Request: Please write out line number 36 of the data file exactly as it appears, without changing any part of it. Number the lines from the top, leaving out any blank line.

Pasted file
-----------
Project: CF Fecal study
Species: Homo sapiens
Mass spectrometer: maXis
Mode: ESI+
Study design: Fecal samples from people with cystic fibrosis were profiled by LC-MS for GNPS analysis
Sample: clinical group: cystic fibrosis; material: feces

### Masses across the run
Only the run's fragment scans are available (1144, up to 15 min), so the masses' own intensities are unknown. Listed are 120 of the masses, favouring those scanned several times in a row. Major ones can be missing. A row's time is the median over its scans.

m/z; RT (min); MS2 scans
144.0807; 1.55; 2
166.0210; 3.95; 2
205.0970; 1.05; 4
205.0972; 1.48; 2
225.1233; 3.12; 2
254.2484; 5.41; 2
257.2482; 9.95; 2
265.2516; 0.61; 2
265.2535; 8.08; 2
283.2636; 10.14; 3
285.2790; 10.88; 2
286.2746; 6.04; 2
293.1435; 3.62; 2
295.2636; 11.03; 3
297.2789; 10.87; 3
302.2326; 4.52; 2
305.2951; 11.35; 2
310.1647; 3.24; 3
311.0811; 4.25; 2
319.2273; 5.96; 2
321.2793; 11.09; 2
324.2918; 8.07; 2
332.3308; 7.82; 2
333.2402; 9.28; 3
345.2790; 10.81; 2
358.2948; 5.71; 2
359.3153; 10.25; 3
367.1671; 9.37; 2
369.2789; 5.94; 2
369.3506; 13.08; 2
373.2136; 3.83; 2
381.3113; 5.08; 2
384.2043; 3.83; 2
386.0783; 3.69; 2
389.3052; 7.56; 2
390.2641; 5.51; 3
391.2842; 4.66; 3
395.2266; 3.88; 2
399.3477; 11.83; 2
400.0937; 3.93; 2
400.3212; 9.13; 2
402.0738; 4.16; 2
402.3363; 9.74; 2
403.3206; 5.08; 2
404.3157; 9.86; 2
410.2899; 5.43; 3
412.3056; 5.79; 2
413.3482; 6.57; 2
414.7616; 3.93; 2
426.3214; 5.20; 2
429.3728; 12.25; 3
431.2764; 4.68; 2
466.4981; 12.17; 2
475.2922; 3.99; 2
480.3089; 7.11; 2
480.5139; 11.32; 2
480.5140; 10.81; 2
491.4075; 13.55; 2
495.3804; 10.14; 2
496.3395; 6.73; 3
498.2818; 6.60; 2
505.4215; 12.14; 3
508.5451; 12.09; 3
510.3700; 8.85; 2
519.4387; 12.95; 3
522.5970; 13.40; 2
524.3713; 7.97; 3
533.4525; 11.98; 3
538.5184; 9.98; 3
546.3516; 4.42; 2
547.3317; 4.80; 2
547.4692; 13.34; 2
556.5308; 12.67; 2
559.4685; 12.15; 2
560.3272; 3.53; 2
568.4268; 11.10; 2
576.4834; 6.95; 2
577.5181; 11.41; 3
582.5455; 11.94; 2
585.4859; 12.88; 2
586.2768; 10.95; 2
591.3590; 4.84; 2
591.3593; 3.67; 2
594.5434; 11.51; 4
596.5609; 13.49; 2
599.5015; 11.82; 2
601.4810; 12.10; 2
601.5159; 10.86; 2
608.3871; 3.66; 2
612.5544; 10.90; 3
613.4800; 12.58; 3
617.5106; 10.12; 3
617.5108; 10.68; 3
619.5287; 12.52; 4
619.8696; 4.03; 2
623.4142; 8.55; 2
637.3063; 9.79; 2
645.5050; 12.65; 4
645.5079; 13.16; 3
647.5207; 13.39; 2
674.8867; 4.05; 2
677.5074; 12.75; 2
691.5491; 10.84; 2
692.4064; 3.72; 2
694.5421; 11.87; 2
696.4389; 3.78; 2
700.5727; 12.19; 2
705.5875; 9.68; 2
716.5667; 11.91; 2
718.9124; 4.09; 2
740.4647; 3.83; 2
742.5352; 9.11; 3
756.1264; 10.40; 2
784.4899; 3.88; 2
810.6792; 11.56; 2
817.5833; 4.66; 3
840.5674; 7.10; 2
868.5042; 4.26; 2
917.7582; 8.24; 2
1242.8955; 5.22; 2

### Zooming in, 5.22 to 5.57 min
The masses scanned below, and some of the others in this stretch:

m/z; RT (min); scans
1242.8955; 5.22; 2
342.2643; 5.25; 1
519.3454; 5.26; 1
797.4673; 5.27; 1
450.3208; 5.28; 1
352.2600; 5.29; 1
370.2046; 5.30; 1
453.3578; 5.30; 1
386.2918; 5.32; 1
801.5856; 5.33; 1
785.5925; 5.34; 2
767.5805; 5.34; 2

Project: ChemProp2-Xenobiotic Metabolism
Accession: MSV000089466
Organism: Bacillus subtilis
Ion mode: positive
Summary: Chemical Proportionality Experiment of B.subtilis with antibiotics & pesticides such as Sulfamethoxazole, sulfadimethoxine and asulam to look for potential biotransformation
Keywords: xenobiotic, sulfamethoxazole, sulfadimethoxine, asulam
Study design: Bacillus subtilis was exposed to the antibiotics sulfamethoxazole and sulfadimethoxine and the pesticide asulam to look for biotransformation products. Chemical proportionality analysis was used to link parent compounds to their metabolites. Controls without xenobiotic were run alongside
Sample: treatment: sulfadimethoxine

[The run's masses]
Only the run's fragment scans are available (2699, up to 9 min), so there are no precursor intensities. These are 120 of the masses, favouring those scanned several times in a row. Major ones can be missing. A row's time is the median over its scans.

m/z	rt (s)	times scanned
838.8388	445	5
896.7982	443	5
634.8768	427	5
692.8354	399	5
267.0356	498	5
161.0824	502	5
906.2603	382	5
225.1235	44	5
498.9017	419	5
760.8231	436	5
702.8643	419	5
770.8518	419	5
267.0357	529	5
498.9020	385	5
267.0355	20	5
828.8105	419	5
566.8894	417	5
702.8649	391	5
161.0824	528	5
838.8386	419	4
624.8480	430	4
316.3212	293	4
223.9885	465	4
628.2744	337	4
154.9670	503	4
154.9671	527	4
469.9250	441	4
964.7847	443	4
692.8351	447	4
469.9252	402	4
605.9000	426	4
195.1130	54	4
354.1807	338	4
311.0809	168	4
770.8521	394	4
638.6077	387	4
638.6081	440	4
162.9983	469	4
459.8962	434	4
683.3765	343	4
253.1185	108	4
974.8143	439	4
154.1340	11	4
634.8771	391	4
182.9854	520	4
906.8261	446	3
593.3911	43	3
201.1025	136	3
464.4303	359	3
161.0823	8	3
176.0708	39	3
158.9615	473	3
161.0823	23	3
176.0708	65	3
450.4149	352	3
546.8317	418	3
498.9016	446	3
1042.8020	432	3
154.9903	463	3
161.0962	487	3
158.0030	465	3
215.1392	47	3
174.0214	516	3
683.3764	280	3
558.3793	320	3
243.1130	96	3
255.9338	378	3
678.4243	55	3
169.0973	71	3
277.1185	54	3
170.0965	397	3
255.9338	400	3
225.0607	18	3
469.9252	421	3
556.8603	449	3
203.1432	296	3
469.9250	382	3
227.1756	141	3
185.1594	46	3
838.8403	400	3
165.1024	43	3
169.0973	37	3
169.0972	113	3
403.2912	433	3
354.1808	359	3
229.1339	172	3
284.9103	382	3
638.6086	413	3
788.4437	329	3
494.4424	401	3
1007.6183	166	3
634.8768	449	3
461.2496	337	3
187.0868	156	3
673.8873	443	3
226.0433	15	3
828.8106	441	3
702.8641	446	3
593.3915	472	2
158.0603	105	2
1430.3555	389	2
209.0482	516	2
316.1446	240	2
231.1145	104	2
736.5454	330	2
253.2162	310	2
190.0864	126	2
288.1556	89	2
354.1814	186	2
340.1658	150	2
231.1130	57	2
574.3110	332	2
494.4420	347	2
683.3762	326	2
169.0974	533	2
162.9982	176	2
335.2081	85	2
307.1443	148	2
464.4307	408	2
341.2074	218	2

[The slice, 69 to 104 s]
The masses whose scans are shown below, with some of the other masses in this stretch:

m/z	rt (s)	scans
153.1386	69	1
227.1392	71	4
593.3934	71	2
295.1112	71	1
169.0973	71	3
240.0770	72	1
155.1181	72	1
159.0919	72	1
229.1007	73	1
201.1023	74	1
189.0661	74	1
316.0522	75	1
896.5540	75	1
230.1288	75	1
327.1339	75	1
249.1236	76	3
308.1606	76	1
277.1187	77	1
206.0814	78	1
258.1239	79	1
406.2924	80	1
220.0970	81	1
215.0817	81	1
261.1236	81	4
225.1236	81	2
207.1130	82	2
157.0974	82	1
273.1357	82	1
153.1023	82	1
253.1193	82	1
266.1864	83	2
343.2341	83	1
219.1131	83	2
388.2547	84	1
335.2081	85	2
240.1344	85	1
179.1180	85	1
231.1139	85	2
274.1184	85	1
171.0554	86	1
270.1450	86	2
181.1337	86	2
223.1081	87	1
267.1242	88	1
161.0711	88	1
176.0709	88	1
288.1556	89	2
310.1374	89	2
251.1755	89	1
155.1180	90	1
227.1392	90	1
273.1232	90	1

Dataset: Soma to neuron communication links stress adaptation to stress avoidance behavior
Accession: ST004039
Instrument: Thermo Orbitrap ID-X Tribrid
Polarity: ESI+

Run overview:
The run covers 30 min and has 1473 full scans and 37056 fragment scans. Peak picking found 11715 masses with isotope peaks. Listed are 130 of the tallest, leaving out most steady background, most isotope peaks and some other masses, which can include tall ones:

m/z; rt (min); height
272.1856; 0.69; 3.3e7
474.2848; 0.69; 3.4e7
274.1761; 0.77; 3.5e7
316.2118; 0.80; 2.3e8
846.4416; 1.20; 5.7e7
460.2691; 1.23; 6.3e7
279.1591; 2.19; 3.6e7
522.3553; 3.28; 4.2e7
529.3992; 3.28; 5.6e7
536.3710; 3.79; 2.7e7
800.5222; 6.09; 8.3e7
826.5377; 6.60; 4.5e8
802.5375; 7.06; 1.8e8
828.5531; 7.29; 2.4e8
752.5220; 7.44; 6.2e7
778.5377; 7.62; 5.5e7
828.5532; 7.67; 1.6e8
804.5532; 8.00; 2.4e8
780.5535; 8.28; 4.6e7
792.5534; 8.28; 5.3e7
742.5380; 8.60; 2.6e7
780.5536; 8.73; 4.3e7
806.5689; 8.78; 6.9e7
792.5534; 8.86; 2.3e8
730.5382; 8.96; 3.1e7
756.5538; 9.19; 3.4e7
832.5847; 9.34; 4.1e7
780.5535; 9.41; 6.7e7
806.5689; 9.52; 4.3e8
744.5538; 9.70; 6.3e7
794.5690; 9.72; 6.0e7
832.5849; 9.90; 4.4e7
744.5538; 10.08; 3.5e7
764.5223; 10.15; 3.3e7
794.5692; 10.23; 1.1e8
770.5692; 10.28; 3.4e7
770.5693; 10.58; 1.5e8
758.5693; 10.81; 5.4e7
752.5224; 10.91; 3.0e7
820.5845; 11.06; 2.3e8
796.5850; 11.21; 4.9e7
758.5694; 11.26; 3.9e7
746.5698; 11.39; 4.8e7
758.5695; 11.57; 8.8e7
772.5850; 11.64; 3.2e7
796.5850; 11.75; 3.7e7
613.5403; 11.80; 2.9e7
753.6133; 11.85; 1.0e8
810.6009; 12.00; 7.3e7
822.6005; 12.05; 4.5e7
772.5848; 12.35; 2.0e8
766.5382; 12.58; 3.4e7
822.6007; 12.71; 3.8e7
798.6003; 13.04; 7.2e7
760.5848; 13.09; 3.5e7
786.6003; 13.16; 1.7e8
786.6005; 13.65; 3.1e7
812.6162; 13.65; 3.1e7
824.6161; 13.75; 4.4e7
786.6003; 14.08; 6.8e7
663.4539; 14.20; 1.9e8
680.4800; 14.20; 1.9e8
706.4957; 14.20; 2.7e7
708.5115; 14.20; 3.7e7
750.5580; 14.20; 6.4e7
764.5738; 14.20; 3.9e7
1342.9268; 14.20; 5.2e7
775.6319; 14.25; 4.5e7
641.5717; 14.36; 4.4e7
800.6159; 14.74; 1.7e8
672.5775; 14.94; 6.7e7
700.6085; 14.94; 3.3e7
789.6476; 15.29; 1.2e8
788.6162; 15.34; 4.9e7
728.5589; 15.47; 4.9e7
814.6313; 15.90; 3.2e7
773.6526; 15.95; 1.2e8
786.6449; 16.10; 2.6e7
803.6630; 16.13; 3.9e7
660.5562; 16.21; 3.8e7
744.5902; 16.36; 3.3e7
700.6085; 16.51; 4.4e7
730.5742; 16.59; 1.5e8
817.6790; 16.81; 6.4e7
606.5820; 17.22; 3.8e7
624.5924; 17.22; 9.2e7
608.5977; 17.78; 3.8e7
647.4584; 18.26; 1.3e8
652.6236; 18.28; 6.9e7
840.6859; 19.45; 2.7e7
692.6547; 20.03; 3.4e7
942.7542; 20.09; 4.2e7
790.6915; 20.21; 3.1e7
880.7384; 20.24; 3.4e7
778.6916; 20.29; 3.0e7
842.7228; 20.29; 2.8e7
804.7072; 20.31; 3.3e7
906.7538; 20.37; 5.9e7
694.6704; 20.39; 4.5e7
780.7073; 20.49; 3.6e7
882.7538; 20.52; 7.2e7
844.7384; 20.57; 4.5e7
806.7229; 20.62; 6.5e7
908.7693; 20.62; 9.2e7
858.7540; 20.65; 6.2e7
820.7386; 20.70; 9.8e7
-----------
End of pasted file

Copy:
359.3153; 10.25; 3